Five women-in-sports documentaries to tide you over until ESPN’s “Nine for IX”


For the network’s 30th anniversary, ESPN ran the 30 for 30 series of documentaries about sports, athletes, and events that took place over ESPN’s first thirty years. The network won a 2010 Peabody Award for the series ( if the first thing you thought of was “Helena or Peggy?” then congratulations, you’re gay).

As part of ESPN and’s celebration of the 40th anniversary of Title IX, ESPN will be airing documentaries in a series called Nine for IX. According to The Hollywood Reporter, the series of films made by female filmmakers will air beginning in July of 2013. The specific topics for the documentaries have not been announced except that they will all be related to Title IX.

Because July 2013 is really far away, we have chosen five sports documentaries that should hold you over until next year.

A Cinderella Season follows the Lady Vols of the University of Tennessee during their 1997 season. It’s impossible to talk about women’s sports over the last 40 years without talking about Pat Summitt. After the team took home the 1996 NCAA Championship the Vols were a favorite to repeat until the season started going awry.

Unmatched, from the original 30 for 30 series, is a look at the rivalry between Chris Evert and Martina Navratilova that spanned 80 matches and 16 years. For more than a decade these two players ruled women’s tennis; from 1975 to 1986 one of the two players held the number one ranking in tennis. Despite their apparent differences in style, temperament, and personal lives the two players have become lifelong friends. Unmatched allows us to watch as the two players talk to each other about the rivalry and what it was like to be a part of it.

The Heart of the Game follows Seattle’s Roosevelt High School Roughriders basketball team. The team is coached by a University of Washington professor who helps the high school team improve from a bottom of the league team to a contender for championships. The team produces a star player, Darnella Russell, who struggles on and off the court to achieve her goal of attending college on a scholarship. The only warning I have is that you will probably cry when you watch it, I certainly did.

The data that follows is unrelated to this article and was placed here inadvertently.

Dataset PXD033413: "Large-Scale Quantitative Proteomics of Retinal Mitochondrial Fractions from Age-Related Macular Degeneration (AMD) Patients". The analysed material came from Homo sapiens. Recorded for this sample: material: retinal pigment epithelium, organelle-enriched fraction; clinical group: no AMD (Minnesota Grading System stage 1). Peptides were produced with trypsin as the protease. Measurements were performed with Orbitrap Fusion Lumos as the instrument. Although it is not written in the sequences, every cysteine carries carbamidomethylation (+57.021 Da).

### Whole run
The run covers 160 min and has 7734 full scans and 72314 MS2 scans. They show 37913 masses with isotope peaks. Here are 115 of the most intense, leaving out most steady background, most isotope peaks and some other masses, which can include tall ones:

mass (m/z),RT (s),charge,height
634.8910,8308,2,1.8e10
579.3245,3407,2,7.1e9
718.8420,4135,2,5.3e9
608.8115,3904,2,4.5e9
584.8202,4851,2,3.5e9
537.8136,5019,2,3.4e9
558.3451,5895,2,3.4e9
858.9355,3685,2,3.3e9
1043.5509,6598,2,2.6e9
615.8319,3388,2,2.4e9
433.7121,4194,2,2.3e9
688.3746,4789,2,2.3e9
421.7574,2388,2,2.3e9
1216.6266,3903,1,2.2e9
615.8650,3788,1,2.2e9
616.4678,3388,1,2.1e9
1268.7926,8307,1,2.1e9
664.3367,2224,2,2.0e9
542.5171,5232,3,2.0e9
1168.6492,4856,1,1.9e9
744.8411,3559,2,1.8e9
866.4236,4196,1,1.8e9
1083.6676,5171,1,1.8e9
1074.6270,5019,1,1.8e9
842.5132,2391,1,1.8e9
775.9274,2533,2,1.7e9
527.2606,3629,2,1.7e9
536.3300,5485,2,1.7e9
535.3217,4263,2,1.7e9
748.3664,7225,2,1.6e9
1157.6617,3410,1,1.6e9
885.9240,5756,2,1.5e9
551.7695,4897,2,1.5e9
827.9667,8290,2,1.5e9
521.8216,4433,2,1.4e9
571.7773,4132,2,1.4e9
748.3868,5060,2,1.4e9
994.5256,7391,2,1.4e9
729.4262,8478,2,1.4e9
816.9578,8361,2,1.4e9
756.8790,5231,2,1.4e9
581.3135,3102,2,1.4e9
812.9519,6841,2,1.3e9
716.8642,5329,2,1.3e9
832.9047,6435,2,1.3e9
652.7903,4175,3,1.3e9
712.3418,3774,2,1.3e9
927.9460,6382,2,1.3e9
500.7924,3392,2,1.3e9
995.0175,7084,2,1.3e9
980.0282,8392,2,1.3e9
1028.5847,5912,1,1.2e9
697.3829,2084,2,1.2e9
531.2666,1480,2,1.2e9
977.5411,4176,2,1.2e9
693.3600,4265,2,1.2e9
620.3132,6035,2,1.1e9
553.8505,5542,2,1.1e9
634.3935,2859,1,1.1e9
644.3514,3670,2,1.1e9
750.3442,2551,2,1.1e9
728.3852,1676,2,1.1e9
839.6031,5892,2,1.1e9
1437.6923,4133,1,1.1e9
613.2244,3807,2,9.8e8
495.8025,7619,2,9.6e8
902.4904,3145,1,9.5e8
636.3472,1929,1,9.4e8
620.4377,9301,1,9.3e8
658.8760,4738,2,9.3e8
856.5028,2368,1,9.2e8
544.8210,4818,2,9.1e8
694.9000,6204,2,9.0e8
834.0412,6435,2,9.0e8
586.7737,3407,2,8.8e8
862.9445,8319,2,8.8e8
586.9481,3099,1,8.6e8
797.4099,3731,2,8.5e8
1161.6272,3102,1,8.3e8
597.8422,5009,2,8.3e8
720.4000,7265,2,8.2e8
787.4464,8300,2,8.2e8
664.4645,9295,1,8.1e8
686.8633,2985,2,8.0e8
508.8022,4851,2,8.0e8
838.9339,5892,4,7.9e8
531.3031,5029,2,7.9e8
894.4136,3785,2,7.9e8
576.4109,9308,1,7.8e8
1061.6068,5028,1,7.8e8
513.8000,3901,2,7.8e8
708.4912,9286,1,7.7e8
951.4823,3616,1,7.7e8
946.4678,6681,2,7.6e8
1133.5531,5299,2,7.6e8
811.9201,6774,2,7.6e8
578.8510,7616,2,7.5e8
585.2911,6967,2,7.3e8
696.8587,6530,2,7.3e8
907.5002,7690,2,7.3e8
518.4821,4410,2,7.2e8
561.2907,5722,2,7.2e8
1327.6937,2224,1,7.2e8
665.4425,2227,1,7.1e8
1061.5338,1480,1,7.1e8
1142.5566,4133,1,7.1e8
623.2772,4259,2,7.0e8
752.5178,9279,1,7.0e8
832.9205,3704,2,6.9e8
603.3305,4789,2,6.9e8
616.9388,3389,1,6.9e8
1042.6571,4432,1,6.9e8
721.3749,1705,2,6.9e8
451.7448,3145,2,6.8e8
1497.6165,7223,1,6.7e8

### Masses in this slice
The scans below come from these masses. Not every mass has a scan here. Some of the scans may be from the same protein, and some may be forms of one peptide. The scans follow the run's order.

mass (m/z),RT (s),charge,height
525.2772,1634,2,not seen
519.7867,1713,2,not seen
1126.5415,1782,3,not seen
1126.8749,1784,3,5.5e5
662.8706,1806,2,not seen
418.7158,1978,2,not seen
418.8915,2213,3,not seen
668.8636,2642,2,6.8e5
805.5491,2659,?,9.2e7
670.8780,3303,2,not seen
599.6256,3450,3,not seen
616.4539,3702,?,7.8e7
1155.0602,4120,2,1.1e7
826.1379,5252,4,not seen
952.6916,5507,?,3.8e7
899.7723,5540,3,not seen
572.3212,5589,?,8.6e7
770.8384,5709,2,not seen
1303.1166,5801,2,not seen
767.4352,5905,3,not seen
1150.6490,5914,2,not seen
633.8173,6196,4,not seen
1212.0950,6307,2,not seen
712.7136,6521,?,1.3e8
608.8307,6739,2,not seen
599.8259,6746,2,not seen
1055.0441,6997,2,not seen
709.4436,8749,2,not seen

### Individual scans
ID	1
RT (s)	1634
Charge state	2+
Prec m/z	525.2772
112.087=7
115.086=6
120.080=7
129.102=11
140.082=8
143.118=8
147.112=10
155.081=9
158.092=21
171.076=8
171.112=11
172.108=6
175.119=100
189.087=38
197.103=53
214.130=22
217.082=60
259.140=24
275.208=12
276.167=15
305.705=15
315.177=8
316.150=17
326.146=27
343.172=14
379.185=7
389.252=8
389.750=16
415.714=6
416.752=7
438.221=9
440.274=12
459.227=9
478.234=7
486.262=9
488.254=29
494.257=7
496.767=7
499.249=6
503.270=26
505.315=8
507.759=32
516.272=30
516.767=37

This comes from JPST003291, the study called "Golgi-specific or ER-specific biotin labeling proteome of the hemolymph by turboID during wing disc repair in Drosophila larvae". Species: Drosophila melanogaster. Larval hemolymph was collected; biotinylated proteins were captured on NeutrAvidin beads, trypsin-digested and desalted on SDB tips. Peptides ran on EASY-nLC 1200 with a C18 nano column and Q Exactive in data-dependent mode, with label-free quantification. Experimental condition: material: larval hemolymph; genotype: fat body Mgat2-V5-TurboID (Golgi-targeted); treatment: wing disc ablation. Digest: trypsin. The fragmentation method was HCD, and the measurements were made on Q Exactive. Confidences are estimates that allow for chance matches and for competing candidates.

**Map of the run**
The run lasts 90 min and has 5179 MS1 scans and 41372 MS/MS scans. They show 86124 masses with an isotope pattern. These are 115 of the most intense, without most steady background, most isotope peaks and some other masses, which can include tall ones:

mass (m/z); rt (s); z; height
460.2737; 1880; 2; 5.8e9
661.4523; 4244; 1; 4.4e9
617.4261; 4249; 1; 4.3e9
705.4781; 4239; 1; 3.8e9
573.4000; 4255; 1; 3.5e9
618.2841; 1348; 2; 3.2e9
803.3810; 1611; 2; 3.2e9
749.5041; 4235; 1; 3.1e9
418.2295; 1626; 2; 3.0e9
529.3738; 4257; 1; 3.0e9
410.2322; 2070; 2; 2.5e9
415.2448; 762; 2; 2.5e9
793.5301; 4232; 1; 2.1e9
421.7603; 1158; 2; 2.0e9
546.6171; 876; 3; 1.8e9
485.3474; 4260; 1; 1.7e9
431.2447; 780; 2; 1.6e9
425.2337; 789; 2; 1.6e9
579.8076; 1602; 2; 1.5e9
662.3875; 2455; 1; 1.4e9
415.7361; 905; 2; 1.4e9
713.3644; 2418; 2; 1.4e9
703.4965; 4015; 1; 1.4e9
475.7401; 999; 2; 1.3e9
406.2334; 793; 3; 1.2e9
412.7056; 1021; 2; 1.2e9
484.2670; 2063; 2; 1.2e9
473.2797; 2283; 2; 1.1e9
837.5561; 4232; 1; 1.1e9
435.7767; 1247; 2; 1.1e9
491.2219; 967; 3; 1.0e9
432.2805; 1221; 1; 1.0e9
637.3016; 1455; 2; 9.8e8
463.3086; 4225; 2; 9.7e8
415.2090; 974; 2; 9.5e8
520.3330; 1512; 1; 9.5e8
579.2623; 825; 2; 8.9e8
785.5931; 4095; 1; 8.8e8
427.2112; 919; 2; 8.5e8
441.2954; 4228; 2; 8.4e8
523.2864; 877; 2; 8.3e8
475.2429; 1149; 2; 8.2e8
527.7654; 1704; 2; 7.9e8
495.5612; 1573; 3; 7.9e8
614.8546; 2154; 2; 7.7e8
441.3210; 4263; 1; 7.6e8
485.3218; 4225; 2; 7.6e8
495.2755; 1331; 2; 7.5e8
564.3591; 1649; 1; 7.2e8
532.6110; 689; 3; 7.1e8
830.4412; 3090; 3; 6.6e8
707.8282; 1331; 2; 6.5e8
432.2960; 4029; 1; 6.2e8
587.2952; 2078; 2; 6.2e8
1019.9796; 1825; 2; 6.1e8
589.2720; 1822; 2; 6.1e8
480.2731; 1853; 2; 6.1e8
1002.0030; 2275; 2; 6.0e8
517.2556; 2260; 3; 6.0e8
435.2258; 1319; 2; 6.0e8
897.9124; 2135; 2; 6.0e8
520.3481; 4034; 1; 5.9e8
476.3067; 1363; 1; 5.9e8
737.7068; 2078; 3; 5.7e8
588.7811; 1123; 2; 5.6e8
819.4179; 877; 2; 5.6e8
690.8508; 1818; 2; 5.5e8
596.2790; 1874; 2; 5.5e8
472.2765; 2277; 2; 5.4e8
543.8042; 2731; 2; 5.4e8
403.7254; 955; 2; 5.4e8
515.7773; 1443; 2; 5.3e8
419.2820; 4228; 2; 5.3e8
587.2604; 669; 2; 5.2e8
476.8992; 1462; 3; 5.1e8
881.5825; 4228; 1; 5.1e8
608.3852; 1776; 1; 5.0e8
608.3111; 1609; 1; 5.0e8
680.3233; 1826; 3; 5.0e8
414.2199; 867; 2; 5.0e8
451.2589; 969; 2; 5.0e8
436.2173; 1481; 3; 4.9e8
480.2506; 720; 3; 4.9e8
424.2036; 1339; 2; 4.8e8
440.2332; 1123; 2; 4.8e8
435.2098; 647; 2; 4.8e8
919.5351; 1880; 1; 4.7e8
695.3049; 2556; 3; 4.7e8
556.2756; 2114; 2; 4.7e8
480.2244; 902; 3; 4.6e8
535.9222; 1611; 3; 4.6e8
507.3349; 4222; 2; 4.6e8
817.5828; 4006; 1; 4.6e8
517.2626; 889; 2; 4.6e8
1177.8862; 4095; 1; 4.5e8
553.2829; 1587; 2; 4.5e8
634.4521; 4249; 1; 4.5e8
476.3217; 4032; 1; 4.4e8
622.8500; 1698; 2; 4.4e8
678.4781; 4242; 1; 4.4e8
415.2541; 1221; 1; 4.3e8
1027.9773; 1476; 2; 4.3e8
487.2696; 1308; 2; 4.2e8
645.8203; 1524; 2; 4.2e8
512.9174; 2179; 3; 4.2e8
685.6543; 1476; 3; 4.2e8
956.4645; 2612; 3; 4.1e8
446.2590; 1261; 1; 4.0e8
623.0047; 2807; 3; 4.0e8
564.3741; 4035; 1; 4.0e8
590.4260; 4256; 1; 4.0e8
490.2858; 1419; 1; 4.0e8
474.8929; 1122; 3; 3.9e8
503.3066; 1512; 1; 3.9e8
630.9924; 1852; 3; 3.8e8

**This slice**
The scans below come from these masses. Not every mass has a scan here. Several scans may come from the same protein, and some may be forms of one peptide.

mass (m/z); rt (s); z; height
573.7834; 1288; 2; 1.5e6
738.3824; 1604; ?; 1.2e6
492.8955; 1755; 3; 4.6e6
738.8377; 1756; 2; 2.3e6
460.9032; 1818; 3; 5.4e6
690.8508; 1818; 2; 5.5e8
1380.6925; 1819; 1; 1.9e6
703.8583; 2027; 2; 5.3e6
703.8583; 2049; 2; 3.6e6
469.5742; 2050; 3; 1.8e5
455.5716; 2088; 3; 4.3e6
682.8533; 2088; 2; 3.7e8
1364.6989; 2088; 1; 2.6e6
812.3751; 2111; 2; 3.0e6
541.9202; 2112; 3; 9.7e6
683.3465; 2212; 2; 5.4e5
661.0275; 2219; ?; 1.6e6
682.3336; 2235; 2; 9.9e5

If you love soccer and enjoyed the Women’s World Cup last year you should watch Dare to Dream: The Story of the U.S. Women’s Soccer Team. The documentary follows the team from its humble beginning through the rise of Mia Hamm and Brandi Chastain’s iconic celebration after her penalty kick sealed the 1999 Women’s World Cup victory.

Finally, No Look Pass follows lesbian basketball player Amy Tay from her senior season at Harvard to Germany where she pursues playing basketball professionally. The movie strikes a balance between sports documentary and coming of age story as it follows Tay’s basketball career and her personal life which involves dating an American soldier in Germany despite Don’t Ask, Don’t Tell and struggling with her parents’ expectations for her, which include marrying a rich man.

These five documentaries should help tide you over until ESPN brings us Nine for IX next summer. What documentaries do think we should be watching while we wait?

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